As we begin Daylight Savings, we’ve got to ask, “Hey Indiana, what time is it?”
In 1916, facing energy shortages during World War 1, Germany decided to set their clocks forward in the spring and back in the fall, to get more sunlight into the work day. The rest of Europe soon followed suit. The United States dawdled until 1918, when it passed the Standard Time Act, which enacted Daylight Savings Time (DST) and also cleaned up lots of jagged time zone lines. At that time, the entire state of Indiana was placed in the Central Time Zone. (Simple.)
Rationality lasted exactly one year. In 1919 the U.S. repealed DST as a federal mandate but allowed any county to continue to observe it. Some Indiana counties did so and some did not, resulting in a complete zonal mess and logistical nightmares that lasted for decades, with a short break of sanity when DST was mandated again during World War 2. (War is always good for organization.)
In 1961, the state legislature decided to run the time zone line right down the middle of the state, but allow counties to continue to observe DST voluntarily. But then the U.S. government passed the Uniform Time Act in 1966 which gave the Department of Transportation the authority to sort it all out. The governor of Indiana begged for the whole state to be placed back into the Central Time Zone. The county legislatures screamed. Broadcast companies threatened to sue the federal government if their footprints were cut in two.(Everybody crossed their fingers.)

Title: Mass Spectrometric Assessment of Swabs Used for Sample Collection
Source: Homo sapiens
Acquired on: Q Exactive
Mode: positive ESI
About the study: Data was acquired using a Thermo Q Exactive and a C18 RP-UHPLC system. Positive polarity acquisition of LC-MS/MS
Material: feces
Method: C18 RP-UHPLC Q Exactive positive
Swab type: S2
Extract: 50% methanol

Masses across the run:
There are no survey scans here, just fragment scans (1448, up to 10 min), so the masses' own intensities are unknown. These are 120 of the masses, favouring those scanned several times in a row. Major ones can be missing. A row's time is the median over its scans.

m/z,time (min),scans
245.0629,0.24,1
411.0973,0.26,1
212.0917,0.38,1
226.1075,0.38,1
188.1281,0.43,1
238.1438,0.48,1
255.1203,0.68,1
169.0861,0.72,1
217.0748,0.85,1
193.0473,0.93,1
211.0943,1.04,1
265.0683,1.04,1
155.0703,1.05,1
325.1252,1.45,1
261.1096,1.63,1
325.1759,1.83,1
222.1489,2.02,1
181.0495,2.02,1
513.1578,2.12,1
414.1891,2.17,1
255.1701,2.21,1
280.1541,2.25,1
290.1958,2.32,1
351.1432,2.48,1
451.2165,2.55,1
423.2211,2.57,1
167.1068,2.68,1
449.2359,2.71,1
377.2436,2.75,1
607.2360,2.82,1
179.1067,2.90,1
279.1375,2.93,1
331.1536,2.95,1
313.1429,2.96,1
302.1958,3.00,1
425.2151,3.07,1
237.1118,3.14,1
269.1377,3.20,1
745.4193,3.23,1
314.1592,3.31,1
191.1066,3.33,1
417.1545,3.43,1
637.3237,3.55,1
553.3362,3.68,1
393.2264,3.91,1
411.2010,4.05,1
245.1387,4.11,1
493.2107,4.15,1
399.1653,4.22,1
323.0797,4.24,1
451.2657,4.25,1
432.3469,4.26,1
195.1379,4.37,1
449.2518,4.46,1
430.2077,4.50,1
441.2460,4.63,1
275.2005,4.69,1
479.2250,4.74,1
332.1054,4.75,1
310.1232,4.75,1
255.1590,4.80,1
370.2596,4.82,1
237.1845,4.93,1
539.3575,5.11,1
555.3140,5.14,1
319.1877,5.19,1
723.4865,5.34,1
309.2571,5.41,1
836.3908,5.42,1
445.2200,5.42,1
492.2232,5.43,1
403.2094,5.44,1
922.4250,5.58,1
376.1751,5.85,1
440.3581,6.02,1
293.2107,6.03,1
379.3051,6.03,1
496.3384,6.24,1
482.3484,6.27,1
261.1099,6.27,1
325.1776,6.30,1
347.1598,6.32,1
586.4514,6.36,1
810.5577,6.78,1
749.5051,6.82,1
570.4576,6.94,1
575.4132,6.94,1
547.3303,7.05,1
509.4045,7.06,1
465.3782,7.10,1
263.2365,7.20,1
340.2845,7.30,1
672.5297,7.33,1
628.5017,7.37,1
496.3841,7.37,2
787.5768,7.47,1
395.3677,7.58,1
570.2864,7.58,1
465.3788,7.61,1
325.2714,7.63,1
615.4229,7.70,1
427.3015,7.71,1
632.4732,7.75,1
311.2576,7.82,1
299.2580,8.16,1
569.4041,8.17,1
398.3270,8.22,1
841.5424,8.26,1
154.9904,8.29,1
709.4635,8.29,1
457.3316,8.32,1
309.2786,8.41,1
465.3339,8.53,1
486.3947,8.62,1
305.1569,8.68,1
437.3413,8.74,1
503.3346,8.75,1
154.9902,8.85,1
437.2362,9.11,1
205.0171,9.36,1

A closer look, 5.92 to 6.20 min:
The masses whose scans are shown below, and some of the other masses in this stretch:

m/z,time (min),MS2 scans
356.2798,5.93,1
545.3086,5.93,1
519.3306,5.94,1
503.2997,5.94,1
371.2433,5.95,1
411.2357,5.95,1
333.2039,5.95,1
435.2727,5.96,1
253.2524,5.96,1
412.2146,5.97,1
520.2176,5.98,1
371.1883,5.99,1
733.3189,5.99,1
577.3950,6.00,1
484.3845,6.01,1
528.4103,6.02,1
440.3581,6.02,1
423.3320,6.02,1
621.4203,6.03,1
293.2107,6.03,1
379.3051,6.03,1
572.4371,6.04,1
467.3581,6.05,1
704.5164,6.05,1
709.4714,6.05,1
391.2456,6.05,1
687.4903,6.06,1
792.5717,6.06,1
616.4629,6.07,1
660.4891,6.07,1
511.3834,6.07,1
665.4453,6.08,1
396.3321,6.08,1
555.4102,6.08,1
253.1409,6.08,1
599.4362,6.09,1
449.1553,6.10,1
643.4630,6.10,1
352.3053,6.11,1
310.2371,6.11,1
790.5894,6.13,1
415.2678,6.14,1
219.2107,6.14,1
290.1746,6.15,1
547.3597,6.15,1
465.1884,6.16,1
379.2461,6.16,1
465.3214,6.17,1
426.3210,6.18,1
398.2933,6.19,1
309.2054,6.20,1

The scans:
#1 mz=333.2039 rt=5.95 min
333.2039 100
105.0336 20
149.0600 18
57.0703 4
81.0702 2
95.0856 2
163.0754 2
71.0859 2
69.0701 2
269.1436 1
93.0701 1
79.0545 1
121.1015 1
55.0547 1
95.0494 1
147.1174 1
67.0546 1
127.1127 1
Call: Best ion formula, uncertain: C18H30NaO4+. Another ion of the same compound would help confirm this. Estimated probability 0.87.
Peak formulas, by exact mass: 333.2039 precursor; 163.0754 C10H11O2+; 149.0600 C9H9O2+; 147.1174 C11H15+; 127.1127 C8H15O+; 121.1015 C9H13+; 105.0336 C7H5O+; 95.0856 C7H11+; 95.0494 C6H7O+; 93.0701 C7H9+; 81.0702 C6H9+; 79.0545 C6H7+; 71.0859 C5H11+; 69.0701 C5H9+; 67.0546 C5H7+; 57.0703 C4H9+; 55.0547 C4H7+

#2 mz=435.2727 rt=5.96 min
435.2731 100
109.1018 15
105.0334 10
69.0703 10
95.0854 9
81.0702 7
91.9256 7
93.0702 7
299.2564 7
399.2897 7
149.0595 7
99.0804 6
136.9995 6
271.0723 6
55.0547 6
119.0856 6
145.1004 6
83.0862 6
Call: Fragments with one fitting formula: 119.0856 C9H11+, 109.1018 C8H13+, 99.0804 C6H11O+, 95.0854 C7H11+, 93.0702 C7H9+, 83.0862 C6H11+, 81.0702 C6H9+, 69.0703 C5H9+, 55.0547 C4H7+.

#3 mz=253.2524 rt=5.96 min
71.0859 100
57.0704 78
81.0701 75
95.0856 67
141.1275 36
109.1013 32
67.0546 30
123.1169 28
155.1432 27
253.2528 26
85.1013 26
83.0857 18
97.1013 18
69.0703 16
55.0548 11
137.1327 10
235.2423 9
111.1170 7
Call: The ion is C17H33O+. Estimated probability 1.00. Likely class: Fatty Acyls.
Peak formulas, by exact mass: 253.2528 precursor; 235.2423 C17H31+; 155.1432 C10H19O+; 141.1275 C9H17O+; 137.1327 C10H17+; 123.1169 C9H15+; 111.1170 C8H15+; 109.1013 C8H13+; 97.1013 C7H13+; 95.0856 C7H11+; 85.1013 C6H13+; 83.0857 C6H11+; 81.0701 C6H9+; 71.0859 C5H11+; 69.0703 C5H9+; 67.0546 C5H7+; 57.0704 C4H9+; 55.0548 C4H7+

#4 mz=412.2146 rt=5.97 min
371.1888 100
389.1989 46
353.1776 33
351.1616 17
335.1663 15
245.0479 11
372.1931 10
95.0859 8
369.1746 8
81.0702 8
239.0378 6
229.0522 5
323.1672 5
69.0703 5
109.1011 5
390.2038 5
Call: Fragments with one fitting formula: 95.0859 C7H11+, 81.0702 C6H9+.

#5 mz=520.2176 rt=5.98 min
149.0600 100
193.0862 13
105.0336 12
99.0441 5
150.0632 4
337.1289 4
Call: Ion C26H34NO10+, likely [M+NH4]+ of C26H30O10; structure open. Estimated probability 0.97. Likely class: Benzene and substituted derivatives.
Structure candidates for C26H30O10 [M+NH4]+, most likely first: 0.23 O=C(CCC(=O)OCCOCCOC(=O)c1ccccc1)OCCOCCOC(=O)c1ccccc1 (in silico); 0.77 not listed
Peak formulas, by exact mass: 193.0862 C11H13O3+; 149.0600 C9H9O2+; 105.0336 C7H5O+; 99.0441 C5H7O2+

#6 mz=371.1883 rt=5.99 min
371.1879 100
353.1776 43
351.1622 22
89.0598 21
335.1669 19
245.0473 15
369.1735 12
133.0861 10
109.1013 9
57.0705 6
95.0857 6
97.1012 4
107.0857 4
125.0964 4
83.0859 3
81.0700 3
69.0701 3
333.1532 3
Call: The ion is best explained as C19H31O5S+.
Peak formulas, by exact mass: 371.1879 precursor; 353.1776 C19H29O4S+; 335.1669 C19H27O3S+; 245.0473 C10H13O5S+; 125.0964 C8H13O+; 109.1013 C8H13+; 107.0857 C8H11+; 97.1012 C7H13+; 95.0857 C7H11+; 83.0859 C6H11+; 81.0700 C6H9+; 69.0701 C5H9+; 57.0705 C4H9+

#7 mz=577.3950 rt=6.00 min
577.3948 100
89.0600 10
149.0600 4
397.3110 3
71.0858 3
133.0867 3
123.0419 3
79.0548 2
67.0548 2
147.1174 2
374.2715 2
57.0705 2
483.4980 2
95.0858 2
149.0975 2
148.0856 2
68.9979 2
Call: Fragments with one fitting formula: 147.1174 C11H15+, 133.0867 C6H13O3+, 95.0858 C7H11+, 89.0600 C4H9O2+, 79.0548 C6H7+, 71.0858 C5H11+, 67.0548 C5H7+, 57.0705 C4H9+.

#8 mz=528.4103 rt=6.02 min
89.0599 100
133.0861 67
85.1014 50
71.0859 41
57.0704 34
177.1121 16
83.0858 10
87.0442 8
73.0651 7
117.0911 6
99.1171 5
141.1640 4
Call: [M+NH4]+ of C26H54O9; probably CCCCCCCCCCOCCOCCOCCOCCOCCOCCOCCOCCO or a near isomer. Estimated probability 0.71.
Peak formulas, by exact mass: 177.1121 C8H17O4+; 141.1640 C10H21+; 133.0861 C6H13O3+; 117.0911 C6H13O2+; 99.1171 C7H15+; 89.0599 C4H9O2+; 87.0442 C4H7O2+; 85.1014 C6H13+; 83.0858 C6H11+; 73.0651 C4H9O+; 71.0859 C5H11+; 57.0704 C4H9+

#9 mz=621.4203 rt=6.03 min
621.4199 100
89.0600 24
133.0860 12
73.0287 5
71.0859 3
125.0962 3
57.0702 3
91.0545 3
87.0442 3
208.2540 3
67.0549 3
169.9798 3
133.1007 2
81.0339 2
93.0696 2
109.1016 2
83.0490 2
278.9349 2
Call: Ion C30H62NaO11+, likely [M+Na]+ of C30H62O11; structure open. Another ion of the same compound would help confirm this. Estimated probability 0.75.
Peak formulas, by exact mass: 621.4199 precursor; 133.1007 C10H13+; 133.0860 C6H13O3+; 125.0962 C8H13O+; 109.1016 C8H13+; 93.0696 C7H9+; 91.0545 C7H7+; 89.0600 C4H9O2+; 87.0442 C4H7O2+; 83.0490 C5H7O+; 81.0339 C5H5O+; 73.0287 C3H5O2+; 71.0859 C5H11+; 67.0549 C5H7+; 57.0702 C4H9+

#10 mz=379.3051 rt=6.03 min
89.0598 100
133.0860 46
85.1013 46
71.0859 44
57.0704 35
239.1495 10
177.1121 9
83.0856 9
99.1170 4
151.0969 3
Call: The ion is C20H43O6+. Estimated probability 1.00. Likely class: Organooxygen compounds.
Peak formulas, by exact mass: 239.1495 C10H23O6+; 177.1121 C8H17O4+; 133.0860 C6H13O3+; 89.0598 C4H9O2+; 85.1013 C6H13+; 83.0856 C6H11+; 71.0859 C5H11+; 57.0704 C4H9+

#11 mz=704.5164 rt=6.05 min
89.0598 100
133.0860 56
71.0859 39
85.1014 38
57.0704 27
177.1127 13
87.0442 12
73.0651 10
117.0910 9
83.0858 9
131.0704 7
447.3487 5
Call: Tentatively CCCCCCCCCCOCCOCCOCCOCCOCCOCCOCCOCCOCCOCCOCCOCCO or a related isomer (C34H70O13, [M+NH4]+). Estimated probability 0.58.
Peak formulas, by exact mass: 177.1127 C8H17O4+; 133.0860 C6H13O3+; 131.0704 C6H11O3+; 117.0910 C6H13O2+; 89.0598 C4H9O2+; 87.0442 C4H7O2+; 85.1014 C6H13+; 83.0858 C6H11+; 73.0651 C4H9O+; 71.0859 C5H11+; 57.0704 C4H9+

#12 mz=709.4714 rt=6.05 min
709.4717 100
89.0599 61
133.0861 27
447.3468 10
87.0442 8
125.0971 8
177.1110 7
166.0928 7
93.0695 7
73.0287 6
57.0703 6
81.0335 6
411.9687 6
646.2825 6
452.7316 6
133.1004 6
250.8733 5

In 1967, in a decision worthy of Solomon, six counties in the northwest (suburbs of Chicago) and six counties in the southwest (suburbs of Evansville) were placed in the Central zone so commuters’ residences would be on the same time as their offices, while the rest of the 82 counties were placed in the Eastern Zone. But, observance of DST was still voluntary, and only the easternmost counties near Louisville and Cincinnati did so, which meant that lots of central Indiana was acting like an Eastern state in the winter but like a Central state in the summer. (Got that?)
It was a hodge-podge for forty years. Finally in 2006, Indiana became the 48th state to enforce DST statewide, which of course caused a few counties to shift from one zone to the other. Finally, everybody was happy. (Except for Martin County, in the Central zone, whose largest employer is a military base whose workers reside mostly in two Eastern counties next-door, and who were literally changing time zones when they crossed the street to go to work, so Martin County reverted back to the Eastern Zone…)
The argument rages on. Commercial folks argue that Indiana should be completely in the Eastern time zone and follow DST like other states, so it’s easier to do business with.
Detractors claim that being in the Eastern Zone with DST results in higher energy usage from running air conditioners later in the day. And educators point out that Eastern Zone Indiana is so dark in the morning that de-icers don’t work, vehicle collisions have increased, school delays are more common, and Indiana’s teen suicide rate is way above the national average. (Is that all? Yikes.)
See you Monday morning, Hoosiers. Have an extra cup of coffee and drive carefully.